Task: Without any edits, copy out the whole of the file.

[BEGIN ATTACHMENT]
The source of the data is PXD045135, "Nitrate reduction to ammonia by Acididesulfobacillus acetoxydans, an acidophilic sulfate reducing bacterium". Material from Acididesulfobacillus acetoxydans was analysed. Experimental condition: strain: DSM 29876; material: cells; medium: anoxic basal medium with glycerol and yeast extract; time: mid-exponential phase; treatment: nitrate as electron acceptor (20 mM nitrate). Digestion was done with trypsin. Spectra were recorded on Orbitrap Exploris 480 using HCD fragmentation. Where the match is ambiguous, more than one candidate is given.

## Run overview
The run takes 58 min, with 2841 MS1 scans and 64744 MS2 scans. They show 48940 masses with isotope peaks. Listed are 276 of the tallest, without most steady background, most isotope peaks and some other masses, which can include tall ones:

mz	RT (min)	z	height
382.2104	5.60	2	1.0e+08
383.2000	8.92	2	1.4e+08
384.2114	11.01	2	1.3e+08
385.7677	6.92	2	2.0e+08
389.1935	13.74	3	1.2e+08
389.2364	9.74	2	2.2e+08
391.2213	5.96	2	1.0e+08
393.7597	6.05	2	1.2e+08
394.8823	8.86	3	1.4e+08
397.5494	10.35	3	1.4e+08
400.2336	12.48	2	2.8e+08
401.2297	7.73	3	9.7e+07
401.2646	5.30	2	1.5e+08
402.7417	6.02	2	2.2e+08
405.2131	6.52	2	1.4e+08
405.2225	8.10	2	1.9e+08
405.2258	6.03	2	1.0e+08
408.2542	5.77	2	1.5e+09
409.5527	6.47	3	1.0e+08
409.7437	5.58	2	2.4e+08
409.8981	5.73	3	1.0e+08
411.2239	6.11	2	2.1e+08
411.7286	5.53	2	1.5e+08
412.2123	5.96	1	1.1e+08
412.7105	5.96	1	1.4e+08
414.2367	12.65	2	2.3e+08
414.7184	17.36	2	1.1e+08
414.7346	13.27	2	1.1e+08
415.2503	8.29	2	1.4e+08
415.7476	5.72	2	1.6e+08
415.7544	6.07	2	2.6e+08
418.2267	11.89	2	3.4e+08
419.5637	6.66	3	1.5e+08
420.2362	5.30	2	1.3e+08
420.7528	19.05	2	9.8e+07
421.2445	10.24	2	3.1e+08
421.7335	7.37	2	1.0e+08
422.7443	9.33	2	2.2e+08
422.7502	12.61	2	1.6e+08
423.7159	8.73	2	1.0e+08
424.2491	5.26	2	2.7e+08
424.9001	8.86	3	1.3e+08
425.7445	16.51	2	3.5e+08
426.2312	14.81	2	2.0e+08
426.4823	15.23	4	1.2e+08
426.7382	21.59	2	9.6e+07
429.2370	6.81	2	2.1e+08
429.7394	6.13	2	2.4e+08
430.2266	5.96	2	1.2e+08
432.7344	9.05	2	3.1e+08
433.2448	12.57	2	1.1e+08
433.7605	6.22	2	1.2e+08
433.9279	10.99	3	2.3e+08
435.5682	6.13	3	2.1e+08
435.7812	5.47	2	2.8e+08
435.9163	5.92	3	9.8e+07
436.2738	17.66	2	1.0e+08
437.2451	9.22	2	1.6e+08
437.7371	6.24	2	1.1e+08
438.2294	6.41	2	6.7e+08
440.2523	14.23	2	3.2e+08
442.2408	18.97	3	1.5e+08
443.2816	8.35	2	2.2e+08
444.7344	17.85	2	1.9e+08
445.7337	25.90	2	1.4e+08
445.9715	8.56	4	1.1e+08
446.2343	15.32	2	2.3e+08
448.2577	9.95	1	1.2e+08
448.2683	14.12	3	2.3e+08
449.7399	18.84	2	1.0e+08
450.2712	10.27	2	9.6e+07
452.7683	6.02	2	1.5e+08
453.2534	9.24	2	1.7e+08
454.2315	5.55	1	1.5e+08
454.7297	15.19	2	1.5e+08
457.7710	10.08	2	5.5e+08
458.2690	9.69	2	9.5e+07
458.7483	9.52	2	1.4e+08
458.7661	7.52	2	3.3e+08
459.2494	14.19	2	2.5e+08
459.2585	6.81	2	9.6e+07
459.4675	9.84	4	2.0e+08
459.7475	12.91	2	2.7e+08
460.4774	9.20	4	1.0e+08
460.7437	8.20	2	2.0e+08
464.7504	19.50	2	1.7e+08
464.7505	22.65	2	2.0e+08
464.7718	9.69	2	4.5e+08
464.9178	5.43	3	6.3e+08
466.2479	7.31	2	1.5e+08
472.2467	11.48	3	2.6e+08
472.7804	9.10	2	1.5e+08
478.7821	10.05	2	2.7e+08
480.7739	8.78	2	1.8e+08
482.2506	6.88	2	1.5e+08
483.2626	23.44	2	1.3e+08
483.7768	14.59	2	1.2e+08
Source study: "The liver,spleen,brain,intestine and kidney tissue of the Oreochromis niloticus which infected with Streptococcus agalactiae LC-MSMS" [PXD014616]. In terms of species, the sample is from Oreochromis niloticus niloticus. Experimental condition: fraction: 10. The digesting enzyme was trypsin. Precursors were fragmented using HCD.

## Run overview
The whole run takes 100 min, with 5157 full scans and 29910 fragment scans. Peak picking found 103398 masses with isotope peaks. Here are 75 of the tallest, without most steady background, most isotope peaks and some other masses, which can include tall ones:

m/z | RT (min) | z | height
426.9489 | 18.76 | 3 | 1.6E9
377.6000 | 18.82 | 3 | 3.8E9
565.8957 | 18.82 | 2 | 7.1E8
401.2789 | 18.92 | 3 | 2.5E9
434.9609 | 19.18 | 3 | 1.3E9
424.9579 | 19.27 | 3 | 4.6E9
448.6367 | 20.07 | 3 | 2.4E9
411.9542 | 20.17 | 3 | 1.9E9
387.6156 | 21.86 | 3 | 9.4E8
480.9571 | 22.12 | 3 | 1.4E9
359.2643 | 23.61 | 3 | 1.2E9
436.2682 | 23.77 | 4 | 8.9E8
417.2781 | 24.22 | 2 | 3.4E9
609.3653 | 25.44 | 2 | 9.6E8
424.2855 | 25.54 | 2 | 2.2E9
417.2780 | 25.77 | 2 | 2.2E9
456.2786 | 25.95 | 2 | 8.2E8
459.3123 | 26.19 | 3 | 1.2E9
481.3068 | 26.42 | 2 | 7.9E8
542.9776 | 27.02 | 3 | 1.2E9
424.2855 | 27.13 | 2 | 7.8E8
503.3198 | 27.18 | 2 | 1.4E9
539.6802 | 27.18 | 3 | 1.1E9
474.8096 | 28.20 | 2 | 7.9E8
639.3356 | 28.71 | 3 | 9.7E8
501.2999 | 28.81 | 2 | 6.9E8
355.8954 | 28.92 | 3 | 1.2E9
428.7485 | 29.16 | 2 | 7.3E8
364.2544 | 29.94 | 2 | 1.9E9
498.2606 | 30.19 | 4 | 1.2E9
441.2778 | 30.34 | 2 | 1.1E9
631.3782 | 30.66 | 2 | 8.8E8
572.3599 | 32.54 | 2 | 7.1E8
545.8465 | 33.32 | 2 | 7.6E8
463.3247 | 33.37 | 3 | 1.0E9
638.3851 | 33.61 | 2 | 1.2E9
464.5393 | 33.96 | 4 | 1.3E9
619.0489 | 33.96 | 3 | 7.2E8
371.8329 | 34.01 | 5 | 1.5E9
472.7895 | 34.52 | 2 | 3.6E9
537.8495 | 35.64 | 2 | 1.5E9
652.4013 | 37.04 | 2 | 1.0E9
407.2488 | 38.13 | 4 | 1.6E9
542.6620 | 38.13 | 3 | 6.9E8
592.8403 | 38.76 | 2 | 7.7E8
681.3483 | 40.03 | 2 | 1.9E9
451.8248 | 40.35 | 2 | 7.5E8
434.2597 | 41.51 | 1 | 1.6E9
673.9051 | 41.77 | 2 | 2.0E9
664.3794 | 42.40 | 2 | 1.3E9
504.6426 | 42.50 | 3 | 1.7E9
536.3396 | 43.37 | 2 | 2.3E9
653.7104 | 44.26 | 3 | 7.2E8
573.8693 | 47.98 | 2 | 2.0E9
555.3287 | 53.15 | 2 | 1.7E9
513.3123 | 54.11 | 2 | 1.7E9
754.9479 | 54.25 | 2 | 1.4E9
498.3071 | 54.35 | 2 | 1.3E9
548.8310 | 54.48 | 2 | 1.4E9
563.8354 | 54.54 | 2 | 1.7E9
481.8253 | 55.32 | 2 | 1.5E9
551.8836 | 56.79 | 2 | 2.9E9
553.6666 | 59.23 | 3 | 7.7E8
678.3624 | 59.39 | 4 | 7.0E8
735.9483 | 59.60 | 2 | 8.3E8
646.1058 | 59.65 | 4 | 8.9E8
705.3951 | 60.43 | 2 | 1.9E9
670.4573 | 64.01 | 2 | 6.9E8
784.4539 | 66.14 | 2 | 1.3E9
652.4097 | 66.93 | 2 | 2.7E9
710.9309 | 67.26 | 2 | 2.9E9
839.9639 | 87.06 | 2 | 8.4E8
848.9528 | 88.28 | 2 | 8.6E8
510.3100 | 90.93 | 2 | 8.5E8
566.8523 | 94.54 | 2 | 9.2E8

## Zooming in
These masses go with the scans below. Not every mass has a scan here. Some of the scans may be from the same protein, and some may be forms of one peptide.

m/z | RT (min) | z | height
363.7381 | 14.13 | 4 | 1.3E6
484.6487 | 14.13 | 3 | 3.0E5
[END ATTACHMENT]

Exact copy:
The source of the data is PXD045135, "Nitrate reduction to ammonia by Acididesulfobacillus acetoxydans, an acidophilic sulfate reducing bacterium". Material from Acididesulfobacillus acetoxydans was analysed. Experimental condition: strain: DSM 29876; material: cells; medium: anoxic basal medium with glycerol and yeast extract; time: mid-exponential phase; treatment: nitrate as electron acceptor (20 mM nitrate). Digestion was done with trypsin. Spectra were recorded on Orbitrap Exploris 480 using HCD fragmentation. Where the match is ambiguous, more than one candidate is given.

## Run overview
The run takes 58 min, with 2841 MS1 scans and 64744 MS2 scans. They show 48940 masses with isotope peaks. Listed are 276 of the tallest, without most steady background, most isotope peaks and some other masses, which can include tall ones:

mz	RT (min)	z	height
382.2104	5.60	2	1.0e+08
383.2000	8.92	2	1.4e+08
384.2114	11.01	2	1.3e+08
385.7677	6.92	2	2.0e+08
389.1935	13.74	3	1.2e+08
389.2364	9.74	2	2.2e+08
391.2213	5.96	2	1.0e+08
393.7597	6.05	2	1.2e+08
394.8823	8.86	3	1.4e+08
397.5494	10.35	3	1.4e+08
400.2336	12.48	2	2.8e+08
401.2297	7.73	3	9.7e+07
401.2646	5.30	2	1.5e+08
402.7417	6.02	2	2.2e+08
405.2131	6.52	2	1.4e+08
405.2225	8.10	2	1.9e+08
405.2258	6.03	2	1.0e+08
408.2542	5.77	2	1.5e+09
409.5527	6.47	3	1.0e+08
409.7437	5.58	2	2.4e+08
409.8981	5.73	3	1.0e+08
411.2239	6.11	2	2.1e+08
411.7286	5.53	2	1.5e+08
412.2123	5.96	1	1.1e+08
412.7105	5.96	1	1.4e+08
414.2367	12.65	2	2.3e+08
414.7184	17.36	2	1.1e+08
414.7346	13.27	2	1.1e+08
415.2503	8.29	2	1.4e+08
415.7476	5.72	2	1.6e+08
415.7544	6.07	2	2.6e+08
418.2267	11.89	2	3.4e+08
419.5637	6.66	3	1.5e+08
420.2362	5.30	2	1.3e+08
420.7528	19.05	2	9.8e+07
421.2445	10.24	2	3.1e+08
421.7335	7.37	2	1.0e+08
422.7443	9.33	2	2.2e+08
422.7502	12.61	2	1.6e+08
423.7159	8.73	2	1.0e+08
424.2491	5.26	2	2.7e+08
424.9001	8.86	3	1.3e+08
425.7445	16.51	2	3.5e+08
426.2312	14.81	2	2.0e+08
426.4823	15.23	4	1.2e+08
426.7382	21.59	2	9.6e+07
429.2370	6.81	2	2.1e+08
429.7394	6.13	2	2.4e+08
430.2266	5.96	2	1.2e+08
432.7344	9.05	2	3.1e+08
433.2448	12.57	2	1.1e+08
433.7605	6.22	2	1.2e+08
433.9279	10.99	3	2.3e+08
435.5682	6.13	3	2.1e+08
435.7812	5.47	2	2.8e+08
435.9163	5.92	3	9.8e+07
436.2738	17.66	2	1.0e+08
437.2451	9.22	2	1.6e+08
437.7371	6.24	2	1.1e+08
438.2294	6.41	2	6.7e+08
440.2523	14.23	2	3.2e+08
442.2408	18.97	3	1.5e+08
443.2816	8.35	2	2.2e+08
444.7344	17.85	2	1.9e+08
445.7337	25.90	2	1.4e+08
445.9715	8.56	4	1.1e+08
446.2343	15.32	2	2.3e+08
448.2577	9.95	1	1.2e+08
448.2683	14.12	3	2.3e+08
449.7399	18.84	2	1.0e+08
450.2712	10.27	2	9.6e+07
452.7683	6.02	2	1.5e+08
453.2534	9.24	2	1.7e+08
454.2315	5.55	1	1.5e+08
454.7297	15.19	2	1.5e+08
457.7710	10.08	2	5.5e+08
458.2690	9.69	2	9.5e+07
458.7483	9.52	2	1.4e+08
458.7661	7.52	2	3.3e+08
459.2494	14.19	2	2.5e+08
459.2585	6.81	2	9.6e+07
459.4675	9.84	4	2.0e+08
459.7475	12.91	2	2.7e+08
460.4774	9.20	4	1.0e+08
460.7437	8.20	2	2.0e+08
464.7504	19.50	2	1.7e+08
464.7505	22.65	2	2.0e+08
464.7718	9.69	2	4.5e+08
464.9178	5.43	3	6.3e+08
466.2479	7.31	2	1.5e+08
472.2467	11.48	3	2.6e+08
472.7804	9.10	2	1.5e+08
478.7821	10.05	2	2.7e+08
480.7739	8.78	2	1.8e+08
482.2506	6.88	2	1.5e+08
483.2626	23.44	2	1.3e+08
483.7768	14.59	2	1.2e+08
Source study: "The liver,spleen,brain,intestine and kidney tissue of the Oreochromis niloticus which infected with Streptococcus agalactiae LC-MSMS" [PXD014616]. In terms of species, the sample is from Oreochromis niloticus niloticus. Experimental condition: fraction: 10. The digesting enzyme was trypsin. Precursors were fragmented using HCD.

## Run overview
The whole run takes 100 min, with 5157 full scans and 29910 fragment scans. Peak picking found 103398 masses with isotope peaks. Here are 75 of the tallest, without most steady background, most isotope peaks and some other masses, which can include tall ones:

m/z | RT (min) | z | height
426.9489 | 18.76 | 3 | 1.6E9
377.6000 | 18.82 | 3 | 3.8E9
565.8957 | 18.82 | 2 | 7.1E8
401.2789 | 18.92 | 3 | 2.5E9
434.9609 | 19.18 | 3 | 1.3E9
424.9579 | 19.27 | 3 | 4.6E9
448.6367 | 20.07 | 3 | 2.4E9
411.9542 | 20.17 | 3 | 1.9E9
387.6156 | 21.86 | 3 | 9.4E8
480.9571 | 22.12 | 3 | 1.4E9
359.2643 | 23.61 | 3 | 1.2E9
436.2682 | 23.77 | 4 | 8.9E8
417.2781 | 24.22 | 2 | 3.4E9
609.3653 | 25.44 | 2 | 9.6E8
424.2855 | 25.54 | 2 | 2.2E9
417.2780 | 25.77 | 2 | 2.2E9
456.2786 | 25.95 | 2 | 8.2E8
459.3123 | 26.19 | 3 | 1.2E9
481.3068 | 26.42 | 2 | 7.9E8
542.9776 | 27.02 | 3 | 1.2E9
424.2855 | 27.13 | 2 | 7.8E8
503.3198 | 27.18 | 2 | 1.4E9
539.6802 | 27.18 | 3 | 1.1E9
474.8096 | 28.20 | 2 | 7.9E8
639.3356 | 28.71 | 3 | 9.7E8
501.2999 | 28.81 | 2 | 6.9E8
355.8954 | 28.92 | 3 | 1.2E9
428.7485 | 29.16 | 2 | 7.3E8
364.2544 | 29.94 | 2 | 1.9E9
498.2606 | 30.19 | 4 | 1.2E9
441.2778 | 30.34 | 2 | 1.1E9
631.3782 | 30.66 | 2 | 8.8E8
572.3599 | 32.54 | 2 | 7.1E8
545.8465 | 33.32 | 2 | 7.6E8
463.3247 | 33.37 | 3 | 1.0E9
638.3851 | 33.61 | 2 | 1.2E9
464.5393 | 33.96 | 4 | 1.3E9
619.0489 | 33.96 | 3 | 7.2E8
371.8329 | 34.01 | 5 | 1.5E9
472.7895 | 34.52 | 2 | 3.6E9
537.8495 | 35.64 | 2 | 1.5E9
652.4013 | 37.04 | 2 | 1.0E9
407.2488 | 38.13 | 4 | 1.6E9
542.6620 | 38.13 | 3 | 6.9E8
592.8403 | 38.76 | 2 | 7.7E8
681.3483 | 40.03 | 2 | 1.9E9
451.8248 | 40.35 | 2 | 7.5E8
434.2597 | 41.51 | 1 | 1.6E9
673.9051 | 41.77 | 2 | 2.0E9
664.3794 | 42.40 | 2 | 1.3E9
504.6426 | 42.50 | 3 | 1.7E9
536.3396 | 43.37 | 2 | 2.3E9
653.7104 | 44.26 | 3 | 7.2E8
573.8693 | 47.98 | 2 | 2.0E9
555.3287 | 53.15 | 2 | 1.7E9
513.3123 | 54.11 | 2 | 1.7E9
754.9479 | 54.25 | 2 | 1.4E9
498.3071 | 54.35 | 2 | 1.3E9
548.8310 | 54.48 | 2 | 1.4E9
563.8354 | 54.54 | 2 | 1.7E9
481.8253 | 55.32 | 2 | 1.5E9
551.8836 | 56.79 | 2 | 2.9E9
553.6666 | 59.23 | 3 | 7.7E8
678.3624 | 59.39 | 4 | 7.0E8
735.9483 | 59.60 | 2 | 8.3E8
646.1058 | 59.65 | 4 | 8.9E8
705.3951 | 60.43 | 2 | 1.9E9
670.4573 | 64.01 | 2 | 6.9E8
784.4539 | 66.14 | 2 | 1.3E9
652.4097 | 66.93 | 2 | 2.7E9
710.9309 | 67.26 | 2 | 2.9E9
839.9639 | 87.06 | 2 | 8.4E8
848.9528 | 88.28 | 2 | 8.6E8
510.3100 | 90.93 | 2 | 8.5E8
566.8523 | 94.54 | 2 | 9.2E8

## Zooming in
These masses go with the scans below. Not every mass has a scan here. Some of the scans may be from the same protein, and some may be forms of one peptide.

m/z | RT (min) | z | height
363.7381 | 14.13 | 4 | 1.3E6
484.6487 | 14.13 | 3 | 3.0E5